Building the world’s largest Raspberry Pi cluster

February 24, 2020 | 8 minute read
Gerald Venzl
Senior Director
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Image credit: ServeTheHome

Oracle's Raspberry Pi Supercomputer, the largest Raspberry Pi cluster known to exist, got awarded one of the Top 10 Raspberry Pi Projects of 2019 from Tom's Hardware.

Here is its story.

The birth of an idea

In 2018, a small group of enthusiastic presales people from Oracle Switzerland presented their 12-node Raspberry Pi cluster at the Hackzurich hackathon. The cluster was stacked up in a 3x4 node configuration, mimicking an Oracle Cloud data center with 3 availability domains. It ran a fully operational Kubernetes cluster on top of it and could demo node and availability domain failovers. The cluster turned out to be quite the people magnet. Flashy LEDs, a cute looking cluster, and the unsatisfiable curiosity of "what is it doing?" The foundation for the Raspberry Pi Supercomputer has been laid.

Image credits: Oracle Switzerland

Going BIG

Coming back from the hackathon we had this idea in our heads of a portable demo station that we can take to conferences and showcase what cloud technology is all about. Not only would we be able to showcase simple failover and keep-up-and-running scenarios but with something like Kubernetes or Oracle's Fn project on top, we could build many self-contained demos, put them into a catalog on the internet, and then showcase live at the conference what and when the attendees wanted to see. The catalog would also allow us to easily add to it throughout the year and anywhere in the world without having to have physical access to the cluster. And, by going with such a self-contained software stack, any other hardware that uses the same stack, Raspberry Pi cluster or not, would be able to leverage the very same demos as well. It was clear that a lot of possibilities were opening up by doing this but the next question was how big we shall go.

At first, we were thinking about building a modular cluster of 128 nodes. Modular in the sense that we would create 8 individual units of 16-node clusters that we could then rack together to bigger clusters (8x16, 4x32, 2x64, 1x128). This would provide us with several benefits, such as having multiple clusters that can travel the world and be at different conferences at the same time. In case we needed more processing power, or a bigger event was happening where we wanted to show off a bigger cluster, we could just easily stack them up to the size we wanted. For marquee events, such as Oracle Code One, we would just put all of them together into one big cluster.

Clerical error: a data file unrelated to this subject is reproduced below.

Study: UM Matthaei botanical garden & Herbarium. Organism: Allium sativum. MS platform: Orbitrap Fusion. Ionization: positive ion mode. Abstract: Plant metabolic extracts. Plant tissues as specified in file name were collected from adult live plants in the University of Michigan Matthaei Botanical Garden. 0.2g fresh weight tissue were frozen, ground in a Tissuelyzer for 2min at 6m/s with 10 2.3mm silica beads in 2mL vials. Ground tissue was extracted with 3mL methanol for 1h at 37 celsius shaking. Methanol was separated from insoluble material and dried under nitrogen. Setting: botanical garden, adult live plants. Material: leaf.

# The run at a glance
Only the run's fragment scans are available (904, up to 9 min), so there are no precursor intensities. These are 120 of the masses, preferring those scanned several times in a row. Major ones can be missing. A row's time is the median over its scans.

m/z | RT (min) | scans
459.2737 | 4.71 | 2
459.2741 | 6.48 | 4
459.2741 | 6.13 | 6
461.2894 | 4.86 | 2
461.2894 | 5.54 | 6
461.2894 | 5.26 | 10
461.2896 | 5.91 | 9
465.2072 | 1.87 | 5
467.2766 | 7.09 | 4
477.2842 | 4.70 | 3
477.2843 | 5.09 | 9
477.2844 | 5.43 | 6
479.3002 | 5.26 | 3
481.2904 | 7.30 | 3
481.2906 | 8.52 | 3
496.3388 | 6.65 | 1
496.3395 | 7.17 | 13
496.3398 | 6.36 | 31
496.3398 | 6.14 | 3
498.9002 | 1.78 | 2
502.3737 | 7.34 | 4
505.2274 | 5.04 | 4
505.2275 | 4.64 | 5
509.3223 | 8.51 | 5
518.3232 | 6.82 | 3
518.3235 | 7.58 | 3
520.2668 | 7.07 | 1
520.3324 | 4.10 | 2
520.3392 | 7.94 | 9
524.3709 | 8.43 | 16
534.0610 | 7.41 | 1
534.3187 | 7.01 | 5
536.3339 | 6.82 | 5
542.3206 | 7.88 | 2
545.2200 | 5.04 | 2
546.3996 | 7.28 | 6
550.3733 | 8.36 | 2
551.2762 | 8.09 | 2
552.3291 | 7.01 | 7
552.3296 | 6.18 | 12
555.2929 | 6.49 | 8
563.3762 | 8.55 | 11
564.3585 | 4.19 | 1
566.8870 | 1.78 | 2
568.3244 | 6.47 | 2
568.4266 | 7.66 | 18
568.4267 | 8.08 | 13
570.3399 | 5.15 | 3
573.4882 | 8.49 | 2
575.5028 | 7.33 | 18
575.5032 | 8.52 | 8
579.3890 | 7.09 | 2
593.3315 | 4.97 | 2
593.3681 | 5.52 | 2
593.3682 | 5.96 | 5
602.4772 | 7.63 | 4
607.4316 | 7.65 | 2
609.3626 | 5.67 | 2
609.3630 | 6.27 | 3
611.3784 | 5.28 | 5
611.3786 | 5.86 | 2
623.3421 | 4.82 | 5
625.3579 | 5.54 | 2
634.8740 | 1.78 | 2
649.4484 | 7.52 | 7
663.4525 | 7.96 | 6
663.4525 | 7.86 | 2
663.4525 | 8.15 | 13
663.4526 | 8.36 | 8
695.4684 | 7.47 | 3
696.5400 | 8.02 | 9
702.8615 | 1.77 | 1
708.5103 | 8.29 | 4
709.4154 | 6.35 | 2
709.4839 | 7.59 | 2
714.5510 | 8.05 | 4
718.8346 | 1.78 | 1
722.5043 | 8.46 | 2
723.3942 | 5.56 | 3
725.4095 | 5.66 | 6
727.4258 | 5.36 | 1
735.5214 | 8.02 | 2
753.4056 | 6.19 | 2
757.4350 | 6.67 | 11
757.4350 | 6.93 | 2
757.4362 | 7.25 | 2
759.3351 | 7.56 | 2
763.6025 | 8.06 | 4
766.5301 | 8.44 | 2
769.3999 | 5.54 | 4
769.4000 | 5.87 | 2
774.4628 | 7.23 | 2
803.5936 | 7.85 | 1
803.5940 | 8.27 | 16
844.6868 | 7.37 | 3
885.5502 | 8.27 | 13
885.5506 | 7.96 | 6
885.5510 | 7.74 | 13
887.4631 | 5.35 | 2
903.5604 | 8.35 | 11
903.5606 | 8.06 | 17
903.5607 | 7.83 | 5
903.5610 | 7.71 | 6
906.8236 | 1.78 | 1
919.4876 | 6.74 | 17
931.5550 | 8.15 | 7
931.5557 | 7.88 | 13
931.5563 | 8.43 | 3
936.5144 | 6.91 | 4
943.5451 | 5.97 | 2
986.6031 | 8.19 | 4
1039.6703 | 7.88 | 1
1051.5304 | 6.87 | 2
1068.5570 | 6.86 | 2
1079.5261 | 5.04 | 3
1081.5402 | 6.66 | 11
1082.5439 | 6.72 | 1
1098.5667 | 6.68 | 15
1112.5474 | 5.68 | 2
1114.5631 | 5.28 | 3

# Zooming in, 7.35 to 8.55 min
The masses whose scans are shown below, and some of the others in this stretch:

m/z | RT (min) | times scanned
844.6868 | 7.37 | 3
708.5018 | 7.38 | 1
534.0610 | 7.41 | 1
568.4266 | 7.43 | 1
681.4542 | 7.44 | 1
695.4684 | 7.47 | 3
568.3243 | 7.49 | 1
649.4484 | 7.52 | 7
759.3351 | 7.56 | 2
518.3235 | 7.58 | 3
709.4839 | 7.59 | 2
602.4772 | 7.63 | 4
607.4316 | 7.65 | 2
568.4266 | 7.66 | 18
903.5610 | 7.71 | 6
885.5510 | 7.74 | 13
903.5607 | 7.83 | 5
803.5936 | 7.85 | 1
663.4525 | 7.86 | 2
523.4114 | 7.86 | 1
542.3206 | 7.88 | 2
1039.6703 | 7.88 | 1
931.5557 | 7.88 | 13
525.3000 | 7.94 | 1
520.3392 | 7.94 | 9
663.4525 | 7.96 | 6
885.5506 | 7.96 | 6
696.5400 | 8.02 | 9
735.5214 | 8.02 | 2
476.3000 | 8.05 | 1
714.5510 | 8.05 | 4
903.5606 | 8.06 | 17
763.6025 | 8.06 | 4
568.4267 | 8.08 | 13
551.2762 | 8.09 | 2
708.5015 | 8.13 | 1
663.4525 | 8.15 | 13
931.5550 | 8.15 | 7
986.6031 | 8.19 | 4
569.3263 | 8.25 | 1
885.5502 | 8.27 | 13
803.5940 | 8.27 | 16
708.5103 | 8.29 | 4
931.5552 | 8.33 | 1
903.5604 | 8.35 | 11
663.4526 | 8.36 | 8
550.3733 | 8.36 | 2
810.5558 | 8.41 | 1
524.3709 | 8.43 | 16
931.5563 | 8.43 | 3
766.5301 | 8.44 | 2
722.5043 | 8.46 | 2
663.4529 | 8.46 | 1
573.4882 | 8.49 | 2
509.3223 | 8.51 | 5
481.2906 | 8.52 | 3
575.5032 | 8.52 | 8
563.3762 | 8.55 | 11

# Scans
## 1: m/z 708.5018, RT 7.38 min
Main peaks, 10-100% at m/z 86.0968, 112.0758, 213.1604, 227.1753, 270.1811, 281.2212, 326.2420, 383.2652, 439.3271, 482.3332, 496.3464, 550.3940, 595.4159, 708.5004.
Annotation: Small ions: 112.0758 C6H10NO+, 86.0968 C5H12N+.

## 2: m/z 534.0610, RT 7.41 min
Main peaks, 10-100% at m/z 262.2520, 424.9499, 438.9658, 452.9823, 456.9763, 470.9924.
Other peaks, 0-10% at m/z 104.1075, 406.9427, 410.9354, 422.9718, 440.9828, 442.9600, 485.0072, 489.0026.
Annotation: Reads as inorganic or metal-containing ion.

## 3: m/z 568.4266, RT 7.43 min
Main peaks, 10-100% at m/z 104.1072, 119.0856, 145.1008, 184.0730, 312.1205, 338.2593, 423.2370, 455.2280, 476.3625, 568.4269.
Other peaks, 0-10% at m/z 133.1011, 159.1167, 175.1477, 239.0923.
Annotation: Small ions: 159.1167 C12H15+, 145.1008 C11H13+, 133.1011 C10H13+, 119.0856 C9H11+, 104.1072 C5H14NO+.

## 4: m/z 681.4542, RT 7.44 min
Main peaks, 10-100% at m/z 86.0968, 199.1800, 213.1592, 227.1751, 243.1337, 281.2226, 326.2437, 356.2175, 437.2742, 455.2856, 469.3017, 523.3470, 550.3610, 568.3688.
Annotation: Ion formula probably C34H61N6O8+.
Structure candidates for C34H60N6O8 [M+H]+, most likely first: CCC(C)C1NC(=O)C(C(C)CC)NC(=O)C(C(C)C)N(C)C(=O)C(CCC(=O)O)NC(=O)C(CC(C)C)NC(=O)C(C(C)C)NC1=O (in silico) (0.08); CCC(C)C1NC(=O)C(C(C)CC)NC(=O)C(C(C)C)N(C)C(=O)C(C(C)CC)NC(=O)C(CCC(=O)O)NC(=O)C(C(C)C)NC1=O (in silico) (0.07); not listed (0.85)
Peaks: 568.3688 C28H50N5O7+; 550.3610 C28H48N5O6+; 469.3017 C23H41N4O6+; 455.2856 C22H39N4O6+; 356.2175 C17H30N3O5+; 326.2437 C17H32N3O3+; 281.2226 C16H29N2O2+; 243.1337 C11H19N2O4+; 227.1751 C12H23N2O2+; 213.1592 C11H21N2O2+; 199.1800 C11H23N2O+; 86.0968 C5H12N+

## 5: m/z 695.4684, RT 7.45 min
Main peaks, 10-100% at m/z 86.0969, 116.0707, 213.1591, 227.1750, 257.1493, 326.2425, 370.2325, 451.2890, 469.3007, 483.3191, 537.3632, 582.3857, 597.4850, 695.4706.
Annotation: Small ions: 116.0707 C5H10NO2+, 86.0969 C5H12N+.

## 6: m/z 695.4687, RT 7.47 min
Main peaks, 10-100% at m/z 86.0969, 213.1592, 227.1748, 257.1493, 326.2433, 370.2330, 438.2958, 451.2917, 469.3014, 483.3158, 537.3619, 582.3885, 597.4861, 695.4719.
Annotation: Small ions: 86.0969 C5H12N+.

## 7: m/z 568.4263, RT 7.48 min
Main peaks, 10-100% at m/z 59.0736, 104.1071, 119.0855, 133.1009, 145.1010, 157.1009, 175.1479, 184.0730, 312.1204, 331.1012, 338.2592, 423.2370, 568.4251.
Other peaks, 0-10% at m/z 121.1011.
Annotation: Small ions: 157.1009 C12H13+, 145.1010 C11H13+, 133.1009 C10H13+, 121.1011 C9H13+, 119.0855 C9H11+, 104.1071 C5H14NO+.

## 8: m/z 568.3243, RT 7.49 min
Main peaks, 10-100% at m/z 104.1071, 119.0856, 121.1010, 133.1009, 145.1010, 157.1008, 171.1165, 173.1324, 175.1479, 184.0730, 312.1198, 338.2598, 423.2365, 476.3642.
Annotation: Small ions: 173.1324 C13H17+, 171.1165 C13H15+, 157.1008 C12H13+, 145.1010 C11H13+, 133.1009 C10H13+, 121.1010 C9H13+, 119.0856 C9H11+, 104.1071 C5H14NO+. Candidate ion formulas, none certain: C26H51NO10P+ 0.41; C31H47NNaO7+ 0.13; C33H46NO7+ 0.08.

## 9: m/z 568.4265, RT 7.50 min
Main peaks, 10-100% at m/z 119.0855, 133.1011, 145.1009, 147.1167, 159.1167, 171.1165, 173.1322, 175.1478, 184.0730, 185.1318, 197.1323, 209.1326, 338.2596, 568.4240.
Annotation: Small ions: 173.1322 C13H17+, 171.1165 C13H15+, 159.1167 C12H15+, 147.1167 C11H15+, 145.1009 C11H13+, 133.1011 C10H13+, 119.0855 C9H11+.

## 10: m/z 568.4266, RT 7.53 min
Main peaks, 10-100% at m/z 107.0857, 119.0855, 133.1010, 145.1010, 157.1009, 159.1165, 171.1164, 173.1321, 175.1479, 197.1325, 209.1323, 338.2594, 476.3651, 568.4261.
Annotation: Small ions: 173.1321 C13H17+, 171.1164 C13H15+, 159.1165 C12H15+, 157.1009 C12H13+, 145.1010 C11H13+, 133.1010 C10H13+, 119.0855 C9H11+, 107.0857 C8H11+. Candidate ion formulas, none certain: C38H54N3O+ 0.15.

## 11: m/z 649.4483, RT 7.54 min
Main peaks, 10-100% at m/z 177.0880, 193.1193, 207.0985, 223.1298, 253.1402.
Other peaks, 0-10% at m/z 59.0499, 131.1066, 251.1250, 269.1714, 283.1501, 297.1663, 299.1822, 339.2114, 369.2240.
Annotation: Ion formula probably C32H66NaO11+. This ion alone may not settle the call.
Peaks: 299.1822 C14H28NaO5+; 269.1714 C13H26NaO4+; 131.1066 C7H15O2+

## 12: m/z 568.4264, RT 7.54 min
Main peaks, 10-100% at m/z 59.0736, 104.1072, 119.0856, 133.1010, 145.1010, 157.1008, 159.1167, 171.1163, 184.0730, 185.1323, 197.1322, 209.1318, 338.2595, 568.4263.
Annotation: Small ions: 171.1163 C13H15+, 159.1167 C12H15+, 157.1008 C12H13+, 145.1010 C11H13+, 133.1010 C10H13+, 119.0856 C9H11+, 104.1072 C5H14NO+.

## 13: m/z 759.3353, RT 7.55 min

As said, at first we were thinking about 128 nodes but that has obviously changed. As we were going through this, we asked ourselves who else has done something like this before, and more importantly, what is the biggest cluster out there today? So we took a step back and did some research and soon found out that 128 nodes were nothing special anymore these days. There was, for example, The Beast v2, a 144-node Raspberry Pi cluster that was designed as a demo rig for, now We also found The Bolzano Raspberry Pi Cloud Cluster Experiment which represented a 300-node Raspberry Pi cluster. The largest Raspberry Pi cluster that we could find was done by the Los Alamos National Laboratory's High-Performance Computing Division with a skyrocketing 750-node Raspberry Pi cluster. With that, we had a clear goal: whatever we do, it had to go beyond 750 nodes. And with us being geeks, we knew that the next logical bigger number was 1,024 and so we set off to build a 1024-node Raspberry Pi cluster.

The construction of the Supercomputer

As we started the construction of a 1024-node, modular cluster, our chief engineer Chris Bensen soon realized that our plans did not necessarily work for the deadline we had in mind: Oracle Code One 2019. Building a modular cluster added significant additional work and time to the project, potentially too much to complete in time for Code One 2019. Given that we didn't need the modular aspect of the cluster for the conference as we wanted to have one big cluster for Code One anyway, we put the idea on pause and decided to go for one single Blue Box. Inside you would find:

  • 5 x 2 Meter high racks
  • 1 Supermicro 1U Xeon server
  • 25 USB power supplies
  • 26 network switches
  • 1,050 customer 3D printed Raspberry Pi holders
  • 1,050 Raspberry Pis

Wait, 1,050 Raspberry Pis? Yes! As it turned out, the 1,024 Raspberry Pis were a great idea but putting the rack together we found that we still had space inside it. So what do you do? Waste the space or fill up the rack with additional Raspberry Pis? Well, we decided for the latter, and so our 1024-node Raspberry Pi cluster became a 1050-node Raspberry Pi cluster.